Columbus, OH,
22:02 PM

How College Students Can Stay Safe as Monkeypox Spreads

With students coming back to college at the end of August, there has been concern about college campus’ becoming a potential hotspot for monkeypox.

While monkeypox won’t be spread by being in the same room as someone with it, college students are urged to learn about the virus, how it is spread and how to prevent it.

Joe Gastaldo, MD, OhioHealth system medical director of infectious diseases tells Karyssa D’Agostino with NBC4, that there isn’t a major concern about outbreaks on college campus due to the way the virus is transmitted. However, students should remain knowledgeable and careful.

“If you go to college you need to know about monkeypox,” said Dr. Gastaldo. “If you are an at-risk population that we are seeing monkeypox in, specifically men who have sex with men, think about getting the vaccine if you qualify for it. Understand that if you have any type of undiagnosed skin lesion you need to get tested.”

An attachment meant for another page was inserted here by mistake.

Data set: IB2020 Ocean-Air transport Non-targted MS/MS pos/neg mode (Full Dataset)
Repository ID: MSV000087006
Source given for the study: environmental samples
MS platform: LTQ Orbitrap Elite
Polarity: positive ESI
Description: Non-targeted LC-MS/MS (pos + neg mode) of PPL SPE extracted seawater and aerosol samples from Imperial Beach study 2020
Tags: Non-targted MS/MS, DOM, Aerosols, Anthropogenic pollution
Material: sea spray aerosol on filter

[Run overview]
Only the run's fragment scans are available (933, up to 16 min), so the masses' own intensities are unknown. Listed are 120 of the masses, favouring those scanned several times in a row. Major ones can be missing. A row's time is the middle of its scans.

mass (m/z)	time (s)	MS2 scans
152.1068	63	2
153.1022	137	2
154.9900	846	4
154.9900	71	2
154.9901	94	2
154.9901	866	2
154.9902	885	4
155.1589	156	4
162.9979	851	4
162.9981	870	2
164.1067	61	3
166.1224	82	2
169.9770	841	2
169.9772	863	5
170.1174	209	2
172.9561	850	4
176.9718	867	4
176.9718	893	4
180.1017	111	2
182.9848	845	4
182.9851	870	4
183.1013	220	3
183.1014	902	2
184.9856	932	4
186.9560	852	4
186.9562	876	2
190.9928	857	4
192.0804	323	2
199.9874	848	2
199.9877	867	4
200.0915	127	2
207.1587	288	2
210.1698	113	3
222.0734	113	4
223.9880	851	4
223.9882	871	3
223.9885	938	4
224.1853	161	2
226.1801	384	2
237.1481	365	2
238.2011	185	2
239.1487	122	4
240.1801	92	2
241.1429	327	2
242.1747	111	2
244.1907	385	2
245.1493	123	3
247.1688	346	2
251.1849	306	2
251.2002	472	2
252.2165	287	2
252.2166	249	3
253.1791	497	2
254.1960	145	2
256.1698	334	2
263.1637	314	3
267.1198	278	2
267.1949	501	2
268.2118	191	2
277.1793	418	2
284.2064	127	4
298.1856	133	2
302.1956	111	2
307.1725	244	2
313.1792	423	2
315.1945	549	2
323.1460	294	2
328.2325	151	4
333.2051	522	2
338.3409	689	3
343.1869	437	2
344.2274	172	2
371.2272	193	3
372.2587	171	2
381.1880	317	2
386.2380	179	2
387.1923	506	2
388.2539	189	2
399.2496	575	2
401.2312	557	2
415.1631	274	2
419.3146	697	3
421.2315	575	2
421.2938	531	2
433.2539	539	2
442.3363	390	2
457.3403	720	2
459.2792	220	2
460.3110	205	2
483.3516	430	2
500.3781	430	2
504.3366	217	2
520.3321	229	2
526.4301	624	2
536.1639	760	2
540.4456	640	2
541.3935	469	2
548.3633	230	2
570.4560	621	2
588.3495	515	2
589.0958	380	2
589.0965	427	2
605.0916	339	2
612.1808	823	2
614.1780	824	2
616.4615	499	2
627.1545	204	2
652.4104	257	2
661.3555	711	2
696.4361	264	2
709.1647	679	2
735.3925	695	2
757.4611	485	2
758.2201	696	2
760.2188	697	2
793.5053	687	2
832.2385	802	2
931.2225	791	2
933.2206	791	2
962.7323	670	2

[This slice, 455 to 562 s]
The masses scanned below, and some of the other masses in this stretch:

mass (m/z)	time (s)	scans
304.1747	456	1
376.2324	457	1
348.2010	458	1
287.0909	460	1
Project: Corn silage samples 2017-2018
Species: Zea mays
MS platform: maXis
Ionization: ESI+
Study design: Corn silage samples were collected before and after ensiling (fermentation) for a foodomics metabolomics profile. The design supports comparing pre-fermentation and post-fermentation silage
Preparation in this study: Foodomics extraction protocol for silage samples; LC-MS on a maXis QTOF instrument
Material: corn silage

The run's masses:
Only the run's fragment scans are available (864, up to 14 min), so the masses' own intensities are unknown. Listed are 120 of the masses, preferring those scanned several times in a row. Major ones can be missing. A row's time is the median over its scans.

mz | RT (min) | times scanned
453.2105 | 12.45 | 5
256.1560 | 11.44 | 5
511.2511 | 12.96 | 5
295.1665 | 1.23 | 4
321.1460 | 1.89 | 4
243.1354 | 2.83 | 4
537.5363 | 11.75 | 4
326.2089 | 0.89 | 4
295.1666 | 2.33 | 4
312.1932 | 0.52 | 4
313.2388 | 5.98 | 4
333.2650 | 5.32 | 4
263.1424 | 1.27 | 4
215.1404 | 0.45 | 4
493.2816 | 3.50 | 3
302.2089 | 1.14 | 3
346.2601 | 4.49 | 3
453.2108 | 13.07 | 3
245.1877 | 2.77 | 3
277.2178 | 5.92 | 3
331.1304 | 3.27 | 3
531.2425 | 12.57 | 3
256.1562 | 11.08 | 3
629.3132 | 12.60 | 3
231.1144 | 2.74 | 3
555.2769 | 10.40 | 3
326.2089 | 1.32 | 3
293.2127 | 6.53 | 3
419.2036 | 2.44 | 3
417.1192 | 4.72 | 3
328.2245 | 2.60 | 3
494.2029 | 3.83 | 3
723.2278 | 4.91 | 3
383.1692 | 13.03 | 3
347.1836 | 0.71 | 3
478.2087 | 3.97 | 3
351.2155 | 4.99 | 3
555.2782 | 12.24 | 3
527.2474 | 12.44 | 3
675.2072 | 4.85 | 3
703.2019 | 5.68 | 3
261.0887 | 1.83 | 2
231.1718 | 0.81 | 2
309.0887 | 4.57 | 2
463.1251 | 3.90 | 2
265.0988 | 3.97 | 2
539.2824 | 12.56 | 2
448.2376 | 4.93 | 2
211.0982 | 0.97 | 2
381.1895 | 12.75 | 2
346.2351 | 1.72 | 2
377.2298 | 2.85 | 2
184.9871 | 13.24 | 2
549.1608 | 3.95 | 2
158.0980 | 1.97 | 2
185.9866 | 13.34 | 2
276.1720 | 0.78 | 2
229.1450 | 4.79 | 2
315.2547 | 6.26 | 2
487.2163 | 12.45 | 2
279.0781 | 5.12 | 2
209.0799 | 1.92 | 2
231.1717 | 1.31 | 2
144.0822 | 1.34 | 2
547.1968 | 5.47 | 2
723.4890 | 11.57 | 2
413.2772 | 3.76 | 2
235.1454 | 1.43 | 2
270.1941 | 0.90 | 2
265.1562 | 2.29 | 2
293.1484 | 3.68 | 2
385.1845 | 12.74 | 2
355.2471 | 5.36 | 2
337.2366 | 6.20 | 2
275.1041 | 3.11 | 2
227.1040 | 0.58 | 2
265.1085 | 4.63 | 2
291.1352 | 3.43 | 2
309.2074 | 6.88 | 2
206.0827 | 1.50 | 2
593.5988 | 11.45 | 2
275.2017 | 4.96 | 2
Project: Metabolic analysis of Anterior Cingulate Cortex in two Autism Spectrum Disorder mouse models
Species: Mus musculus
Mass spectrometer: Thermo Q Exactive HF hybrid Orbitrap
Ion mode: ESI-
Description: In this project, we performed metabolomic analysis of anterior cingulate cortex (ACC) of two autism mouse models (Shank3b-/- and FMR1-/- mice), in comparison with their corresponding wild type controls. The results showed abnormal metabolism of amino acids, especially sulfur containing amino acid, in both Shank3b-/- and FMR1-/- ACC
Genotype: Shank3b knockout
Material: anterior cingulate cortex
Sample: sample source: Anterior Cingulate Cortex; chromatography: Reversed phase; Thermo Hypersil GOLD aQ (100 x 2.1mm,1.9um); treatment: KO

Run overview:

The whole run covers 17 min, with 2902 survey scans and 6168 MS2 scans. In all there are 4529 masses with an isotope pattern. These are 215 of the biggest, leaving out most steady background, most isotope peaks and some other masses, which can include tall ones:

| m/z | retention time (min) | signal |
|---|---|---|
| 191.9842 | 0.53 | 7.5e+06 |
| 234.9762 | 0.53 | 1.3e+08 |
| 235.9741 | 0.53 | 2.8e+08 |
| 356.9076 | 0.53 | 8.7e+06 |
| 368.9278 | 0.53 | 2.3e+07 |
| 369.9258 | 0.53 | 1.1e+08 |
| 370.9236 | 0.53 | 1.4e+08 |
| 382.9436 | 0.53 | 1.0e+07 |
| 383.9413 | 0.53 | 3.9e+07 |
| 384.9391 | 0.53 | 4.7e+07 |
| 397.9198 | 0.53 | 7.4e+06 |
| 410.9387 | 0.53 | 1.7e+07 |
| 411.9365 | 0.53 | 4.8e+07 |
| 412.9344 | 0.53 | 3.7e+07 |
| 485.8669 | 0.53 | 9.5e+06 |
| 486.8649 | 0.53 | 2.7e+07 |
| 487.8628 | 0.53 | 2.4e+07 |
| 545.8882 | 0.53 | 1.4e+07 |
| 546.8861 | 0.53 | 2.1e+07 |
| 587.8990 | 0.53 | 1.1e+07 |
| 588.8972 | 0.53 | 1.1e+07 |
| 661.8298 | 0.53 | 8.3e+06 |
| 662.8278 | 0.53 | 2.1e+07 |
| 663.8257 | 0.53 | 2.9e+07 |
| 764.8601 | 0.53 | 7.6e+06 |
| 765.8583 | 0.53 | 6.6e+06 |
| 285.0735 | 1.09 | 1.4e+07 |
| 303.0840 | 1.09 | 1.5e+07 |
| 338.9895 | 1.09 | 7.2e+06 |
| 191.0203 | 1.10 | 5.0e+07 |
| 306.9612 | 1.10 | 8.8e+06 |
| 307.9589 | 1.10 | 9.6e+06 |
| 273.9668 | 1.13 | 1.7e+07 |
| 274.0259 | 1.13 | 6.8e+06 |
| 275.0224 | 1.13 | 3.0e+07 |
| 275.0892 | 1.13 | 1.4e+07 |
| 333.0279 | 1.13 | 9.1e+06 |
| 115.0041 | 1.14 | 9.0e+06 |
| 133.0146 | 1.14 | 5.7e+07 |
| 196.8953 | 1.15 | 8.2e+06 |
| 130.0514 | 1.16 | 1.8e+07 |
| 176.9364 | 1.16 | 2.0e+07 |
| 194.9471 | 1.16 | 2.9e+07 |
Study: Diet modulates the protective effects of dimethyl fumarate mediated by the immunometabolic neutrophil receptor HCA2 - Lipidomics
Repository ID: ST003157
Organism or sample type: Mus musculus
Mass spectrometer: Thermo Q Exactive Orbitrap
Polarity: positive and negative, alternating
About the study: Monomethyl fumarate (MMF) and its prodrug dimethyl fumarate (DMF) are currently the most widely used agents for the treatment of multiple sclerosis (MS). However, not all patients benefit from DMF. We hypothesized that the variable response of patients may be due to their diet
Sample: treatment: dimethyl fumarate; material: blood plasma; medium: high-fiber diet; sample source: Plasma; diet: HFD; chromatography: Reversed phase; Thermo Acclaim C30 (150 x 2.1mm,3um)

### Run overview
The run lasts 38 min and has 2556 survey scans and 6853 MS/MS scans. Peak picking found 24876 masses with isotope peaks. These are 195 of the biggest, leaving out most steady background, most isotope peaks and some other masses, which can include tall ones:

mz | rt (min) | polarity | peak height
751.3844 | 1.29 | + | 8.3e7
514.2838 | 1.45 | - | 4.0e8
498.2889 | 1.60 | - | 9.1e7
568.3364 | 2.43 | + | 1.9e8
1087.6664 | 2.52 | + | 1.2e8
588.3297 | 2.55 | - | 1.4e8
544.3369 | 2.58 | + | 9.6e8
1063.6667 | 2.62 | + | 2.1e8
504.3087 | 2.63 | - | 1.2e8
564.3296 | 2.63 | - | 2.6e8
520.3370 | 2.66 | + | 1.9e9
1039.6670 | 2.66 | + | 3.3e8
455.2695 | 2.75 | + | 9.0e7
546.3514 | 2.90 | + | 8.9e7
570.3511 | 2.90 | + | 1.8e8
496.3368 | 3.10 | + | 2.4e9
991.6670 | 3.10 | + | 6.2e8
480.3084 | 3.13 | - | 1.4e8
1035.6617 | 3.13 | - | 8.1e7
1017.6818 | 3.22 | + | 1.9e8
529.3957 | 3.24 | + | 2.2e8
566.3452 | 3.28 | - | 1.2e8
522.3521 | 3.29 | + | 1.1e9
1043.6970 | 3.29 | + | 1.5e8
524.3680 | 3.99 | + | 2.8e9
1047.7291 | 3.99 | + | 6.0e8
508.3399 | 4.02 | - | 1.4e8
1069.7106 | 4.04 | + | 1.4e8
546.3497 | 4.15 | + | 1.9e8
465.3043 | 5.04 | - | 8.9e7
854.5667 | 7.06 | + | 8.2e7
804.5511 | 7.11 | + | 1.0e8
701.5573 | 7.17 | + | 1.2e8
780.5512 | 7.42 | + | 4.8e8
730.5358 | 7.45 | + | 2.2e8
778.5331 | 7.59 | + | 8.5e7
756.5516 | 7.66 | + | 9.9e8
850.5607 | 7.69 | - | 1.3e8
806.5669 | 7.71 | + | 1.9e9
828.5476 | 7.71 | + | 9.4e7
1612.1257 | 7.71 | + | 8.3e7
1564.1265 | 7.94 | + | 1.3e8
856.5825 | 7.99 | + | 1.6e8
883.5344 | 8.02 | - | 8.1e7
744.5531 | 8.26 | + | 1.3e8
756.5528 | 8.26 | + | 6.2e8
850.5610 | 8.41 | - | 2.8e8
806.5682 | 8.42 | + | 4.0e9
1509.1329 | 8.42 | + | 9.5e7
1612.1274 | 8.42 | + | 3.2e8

Dr. Gastaldo says it’s important to isolate and report if you have tested positive, so contract tracing can begin. “If somebody in the dorms is confirmed to have monkeypox it’s important to do contact tracing as quickly as possible,” said Dr. Gastaldo. “And to offer the vaccines to those individuals, perhaps people who have the same bedroom or share the same bathroom.”

College students should be aware of ways to mitigate monkeypox. Practicing safe sex, limiting sexual partners and isolating and reporting any symptoms like undiagnosed skin lesions are all great ways to prevent monkeypox outbreak on campus.

The Ohio State University, Ohio University and Capital University are monitoring monkeypox case numbers. OSU will provide students with information as needed. Ohio University will provide students with information at the start of the semester. Capital University has not yet finalized their monkeypox protocols.

To learn more about monkeypox, click here to read an article that appeared on the OhioHealth Blog.

To listen to Dr. Gastaldo’s full interview on NBC4, click the station’s logo below.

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